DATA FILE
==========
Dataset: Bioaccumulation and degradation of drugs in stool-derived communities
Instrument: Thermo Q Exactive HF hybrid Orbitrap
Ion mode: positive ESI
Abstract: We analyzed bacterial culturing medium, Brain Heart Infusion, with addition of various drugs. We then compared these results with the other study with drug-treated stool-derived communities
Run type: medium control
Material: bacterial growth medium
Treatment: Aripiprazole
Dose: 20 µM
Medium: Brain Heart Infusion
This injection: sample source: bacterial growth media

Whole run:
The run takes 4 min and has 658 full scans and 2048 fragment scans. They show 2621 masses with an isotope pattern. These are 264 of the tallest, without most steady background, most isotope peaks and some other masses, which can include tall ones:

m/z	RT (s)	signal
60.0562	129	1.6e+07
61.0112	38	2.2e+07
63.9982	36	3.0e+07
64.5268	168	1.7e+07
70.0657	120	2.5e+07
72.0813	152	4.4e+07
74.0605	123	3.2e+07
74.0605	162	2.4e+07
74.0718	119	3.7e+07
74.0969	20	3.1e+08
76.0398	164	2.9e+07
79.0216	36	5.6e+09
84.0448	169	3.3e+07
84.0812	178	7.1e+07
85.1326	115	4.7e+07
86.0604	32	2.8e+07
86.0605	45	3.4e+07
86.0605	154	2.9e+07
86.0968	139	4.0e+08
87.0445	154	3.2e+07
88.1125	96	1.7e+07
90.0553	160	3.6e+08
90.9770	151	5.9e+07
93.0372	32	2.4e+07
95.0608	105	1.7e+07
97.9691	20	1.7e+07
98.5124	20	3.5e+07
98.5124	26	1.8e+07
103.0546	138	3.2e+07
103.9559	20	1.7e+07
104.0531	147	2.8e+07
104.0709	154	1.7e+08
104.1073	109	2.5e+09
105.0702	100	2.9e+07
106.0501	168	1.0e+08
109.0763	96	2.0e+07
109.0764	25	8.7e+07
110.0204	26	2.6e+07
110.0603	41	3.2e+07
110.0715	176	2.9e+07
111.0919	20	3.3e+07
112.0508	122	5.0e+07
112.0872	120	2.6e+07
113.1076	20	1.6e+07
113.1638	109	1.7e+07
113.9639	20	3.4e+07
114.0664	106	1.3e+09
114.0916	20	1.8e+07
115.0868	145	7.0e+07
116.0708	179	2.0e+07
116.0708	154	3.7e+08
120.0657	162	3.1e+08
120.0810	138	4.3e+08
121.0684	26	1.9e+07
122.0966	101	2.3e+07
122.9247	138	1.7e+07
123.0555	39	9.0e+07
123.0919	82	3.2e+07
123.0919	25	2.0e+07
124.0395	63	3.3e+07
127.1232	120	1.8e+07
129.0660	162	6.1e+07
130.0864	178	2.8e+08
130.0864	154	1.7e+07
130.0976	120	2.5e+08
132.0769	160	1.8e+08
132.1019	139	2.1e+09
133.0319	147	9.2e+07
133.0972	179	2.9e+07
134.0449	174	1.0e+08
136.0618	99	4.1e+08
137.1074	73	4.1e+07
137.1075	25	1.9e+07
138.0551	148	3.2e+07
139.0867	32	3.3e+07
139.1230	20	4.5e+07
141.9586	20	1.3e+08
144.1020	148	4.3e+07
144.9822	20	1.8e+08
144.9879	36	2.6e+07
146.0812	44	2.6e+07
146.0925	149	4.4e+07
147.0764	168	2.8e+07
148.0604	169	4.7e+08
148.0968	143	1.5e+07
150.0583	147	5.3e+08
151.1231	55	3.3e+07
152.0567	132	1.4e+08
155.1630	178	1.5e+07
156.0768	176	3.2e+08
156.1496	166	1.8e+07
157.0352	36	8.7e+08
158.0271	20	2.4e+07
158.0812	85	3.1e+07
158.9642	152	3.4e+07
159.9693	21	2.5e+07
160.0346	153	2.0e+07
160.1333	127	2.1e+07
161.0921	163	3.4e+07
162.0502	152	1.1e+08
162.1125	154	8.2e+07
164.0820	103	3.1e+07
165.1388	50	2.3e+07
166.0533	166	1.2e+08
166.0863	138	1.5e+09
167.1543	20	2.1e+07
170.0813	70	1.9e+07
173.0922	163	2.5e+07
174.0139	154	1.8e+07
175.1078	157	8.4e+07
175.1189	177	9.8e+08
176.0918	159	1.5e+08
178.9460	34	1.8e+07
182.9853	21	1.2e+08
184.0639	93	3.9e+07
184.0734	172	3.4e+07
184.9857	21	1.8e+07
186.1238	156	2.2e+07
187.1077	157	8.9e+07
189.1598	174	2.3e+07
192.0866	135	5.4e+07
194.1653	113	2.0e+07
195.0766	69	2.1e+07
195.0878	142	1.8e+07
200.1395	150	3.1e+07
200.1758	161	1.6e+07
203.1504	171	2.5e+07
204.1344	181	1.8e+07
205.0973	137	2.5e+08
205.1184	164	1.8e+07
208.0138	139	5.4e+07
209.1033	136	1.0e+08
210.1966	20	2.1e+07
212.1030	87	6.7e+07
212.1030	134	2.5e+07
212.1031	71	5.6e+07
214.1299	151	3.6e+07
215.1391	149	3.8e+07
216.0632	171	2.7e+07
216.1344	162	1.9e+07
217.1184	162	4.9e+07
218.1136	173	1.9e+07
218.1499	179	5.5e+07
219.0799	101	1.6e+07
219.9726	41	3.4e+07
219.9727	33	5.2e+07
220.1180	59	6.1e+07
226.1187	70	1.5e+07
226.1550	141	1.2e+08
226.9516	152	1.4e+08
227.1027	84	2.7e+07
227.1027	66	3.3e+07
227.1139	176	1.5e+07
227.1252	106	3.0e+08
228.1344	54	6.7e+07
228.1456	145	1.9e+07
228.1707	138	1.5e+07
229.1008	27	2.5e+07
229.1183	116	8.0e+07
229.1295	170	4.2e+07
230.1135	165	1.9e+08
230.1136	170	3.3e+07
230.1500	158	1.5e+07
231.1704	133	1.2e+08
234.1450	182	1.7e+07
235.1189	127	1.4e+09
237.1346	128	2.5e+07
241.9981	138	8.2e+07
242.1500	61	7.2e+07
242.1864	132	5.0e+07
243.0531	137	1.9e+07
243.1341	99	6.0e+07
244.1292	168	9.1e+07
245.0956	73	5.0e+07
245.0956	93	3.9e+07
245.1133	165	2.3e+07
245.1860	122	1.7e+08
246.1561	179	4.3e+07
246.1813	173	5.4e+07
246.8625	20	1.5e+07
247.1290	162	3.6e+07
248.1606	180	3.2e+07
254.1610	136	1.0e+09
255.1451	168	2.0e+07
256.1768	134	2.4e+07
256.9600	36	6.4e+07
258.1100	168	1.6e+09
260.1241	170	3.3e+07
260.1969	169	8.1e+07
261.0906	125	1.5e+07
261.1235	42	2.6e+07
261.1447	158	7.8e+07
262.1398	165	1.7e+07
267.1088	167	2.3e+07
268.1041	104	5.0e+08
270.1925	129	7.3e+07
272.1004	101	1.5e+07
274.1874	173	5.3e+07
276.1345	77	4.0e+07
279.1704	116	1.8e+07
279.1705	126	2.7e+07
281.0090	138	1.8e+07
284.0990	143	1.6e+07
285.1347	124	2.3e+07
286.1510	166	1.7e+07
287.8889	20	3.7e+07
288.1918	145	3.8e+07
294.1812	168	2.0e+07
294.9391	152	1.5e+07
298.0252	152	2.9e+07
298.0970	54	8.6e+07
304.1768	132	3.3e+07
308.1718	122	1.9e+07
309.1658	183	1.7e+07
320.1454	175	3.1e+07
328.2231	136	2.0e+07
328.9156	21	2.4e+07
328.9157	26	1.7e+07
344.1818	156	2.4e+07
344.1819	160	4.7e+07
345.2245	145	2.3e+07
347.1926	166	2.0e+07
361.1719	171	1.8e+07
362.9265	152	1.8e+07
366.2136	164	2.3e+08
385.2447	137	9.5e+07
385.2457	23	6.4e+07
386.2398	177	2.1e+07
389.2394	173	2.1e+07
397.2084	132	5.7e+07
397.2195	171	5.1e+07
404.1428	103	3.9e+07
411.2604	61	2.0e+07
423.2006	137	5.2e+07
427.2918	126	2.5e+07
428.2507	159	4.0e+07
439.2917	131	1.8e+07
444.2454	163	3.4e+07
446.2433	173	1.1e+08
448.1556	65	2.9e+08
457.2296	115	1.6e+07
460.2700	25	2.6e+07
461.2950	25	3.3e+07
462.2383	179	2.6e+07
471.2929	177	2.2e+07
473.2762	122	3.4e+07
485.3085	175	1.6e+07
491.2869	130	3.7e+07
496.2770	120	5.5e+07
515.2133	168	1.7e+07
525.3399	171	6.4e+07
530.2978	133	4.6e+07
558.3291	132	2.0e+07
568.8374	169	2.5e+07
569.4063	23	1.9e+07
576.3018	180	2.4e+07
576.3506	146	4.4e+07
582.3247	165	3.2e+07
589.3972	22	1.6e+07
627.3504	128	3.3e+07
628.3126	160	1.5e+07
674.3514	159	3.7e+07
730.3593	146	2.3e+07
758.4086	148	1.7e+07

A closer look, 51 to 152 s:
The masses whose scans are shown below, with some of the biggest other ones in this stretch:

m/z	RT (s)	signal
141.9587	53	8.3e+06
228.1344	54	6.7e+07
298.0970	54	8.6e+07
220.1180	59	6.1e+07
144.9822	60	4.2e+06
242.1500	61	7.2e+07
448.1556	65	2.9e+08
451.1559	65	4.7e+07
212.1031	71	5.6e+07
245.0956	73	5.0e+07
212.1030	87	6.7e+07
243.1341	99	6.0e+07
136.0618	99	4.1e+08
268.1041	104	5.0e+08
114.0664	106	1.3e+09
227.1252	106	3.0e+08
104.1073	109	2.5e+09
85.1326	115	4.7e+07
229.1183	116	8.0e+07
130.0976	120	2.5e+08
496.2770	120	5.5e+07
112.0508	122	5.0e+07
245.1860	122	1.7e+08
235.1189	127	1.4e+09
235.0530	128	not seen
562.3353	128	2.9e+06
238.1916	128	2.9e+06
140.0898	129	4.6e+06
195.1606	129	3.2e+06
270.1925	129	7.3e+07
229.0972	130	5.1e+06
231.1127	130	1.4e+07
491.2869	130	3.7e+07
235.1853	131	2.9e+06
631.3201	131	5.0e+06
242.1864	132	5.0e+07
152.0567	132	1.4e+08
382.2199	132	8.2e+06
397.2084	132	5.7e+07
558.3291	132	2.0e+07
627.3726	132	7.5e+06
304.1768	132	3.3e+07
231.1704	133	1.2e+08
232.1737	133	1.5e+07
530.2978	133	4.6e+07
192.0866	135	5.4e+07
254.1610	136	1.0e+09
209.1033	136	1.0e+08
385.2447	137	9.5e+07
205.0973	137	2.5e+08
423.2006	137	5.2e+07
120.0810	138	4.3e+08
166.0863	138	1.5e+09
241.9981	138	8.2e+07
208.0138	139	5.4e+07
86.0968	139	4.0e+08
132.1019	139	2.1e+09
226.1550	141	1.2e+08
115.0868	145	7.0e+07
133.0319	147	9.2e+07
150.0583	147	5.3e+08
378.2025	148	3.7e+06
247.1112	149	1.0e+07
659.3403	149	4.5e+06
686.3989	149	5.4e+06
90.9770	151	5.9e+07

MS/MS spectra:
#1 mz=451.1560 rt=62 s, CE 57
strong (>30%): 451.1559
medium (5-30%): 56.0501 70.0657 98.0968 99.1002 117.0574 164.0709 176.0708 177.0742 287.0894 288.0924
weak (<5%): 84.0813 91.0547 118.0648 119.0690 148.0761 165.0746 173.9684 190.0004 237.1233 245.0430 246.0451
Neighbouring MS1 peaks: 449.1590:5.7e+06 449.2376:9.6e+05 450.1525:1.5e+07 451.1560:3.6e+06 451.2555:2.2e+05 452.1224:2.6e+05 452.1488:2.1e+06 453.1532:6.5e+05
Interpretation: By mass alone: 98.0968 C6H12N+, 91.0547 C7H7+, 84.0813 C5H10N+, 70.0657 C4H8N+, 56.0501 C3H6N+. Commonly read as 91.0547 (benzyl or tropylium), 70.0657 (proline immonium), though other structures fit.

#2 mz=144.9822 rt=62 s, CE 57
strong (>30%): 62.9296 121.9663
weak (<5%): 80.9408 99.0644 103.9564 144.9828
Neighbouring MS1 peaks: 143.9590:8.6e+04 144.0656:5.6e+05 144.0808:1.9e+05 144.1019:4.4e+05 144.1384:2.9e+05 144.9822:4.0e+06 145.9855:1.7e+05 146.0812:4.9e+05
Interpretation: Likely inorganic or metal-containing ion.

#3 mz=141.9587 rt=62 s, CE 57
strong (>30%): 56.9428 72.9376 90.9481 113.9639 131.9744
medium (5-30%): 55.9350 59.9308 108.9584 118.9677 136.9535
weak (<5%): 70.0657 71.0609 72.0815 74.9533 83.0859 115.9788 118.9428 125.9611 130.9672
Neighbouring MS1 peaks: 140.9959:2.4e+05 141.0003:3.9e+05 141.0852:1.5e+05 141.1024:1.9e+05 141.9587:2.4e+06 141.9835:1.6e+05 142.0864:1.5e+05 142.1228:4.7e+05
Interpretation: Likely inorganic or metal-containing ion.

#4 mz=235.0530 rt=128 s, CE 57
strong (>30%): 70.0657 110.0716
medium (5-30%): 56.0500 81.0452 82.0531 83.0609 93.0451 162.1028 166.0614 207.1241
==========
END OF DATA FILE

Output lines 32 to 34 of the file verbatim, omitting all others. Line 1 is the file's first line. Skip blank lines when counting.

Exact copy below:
86.0968	139	4.0e+08
87.0445	154	3.2e+07
88.1125	96	1.7e+07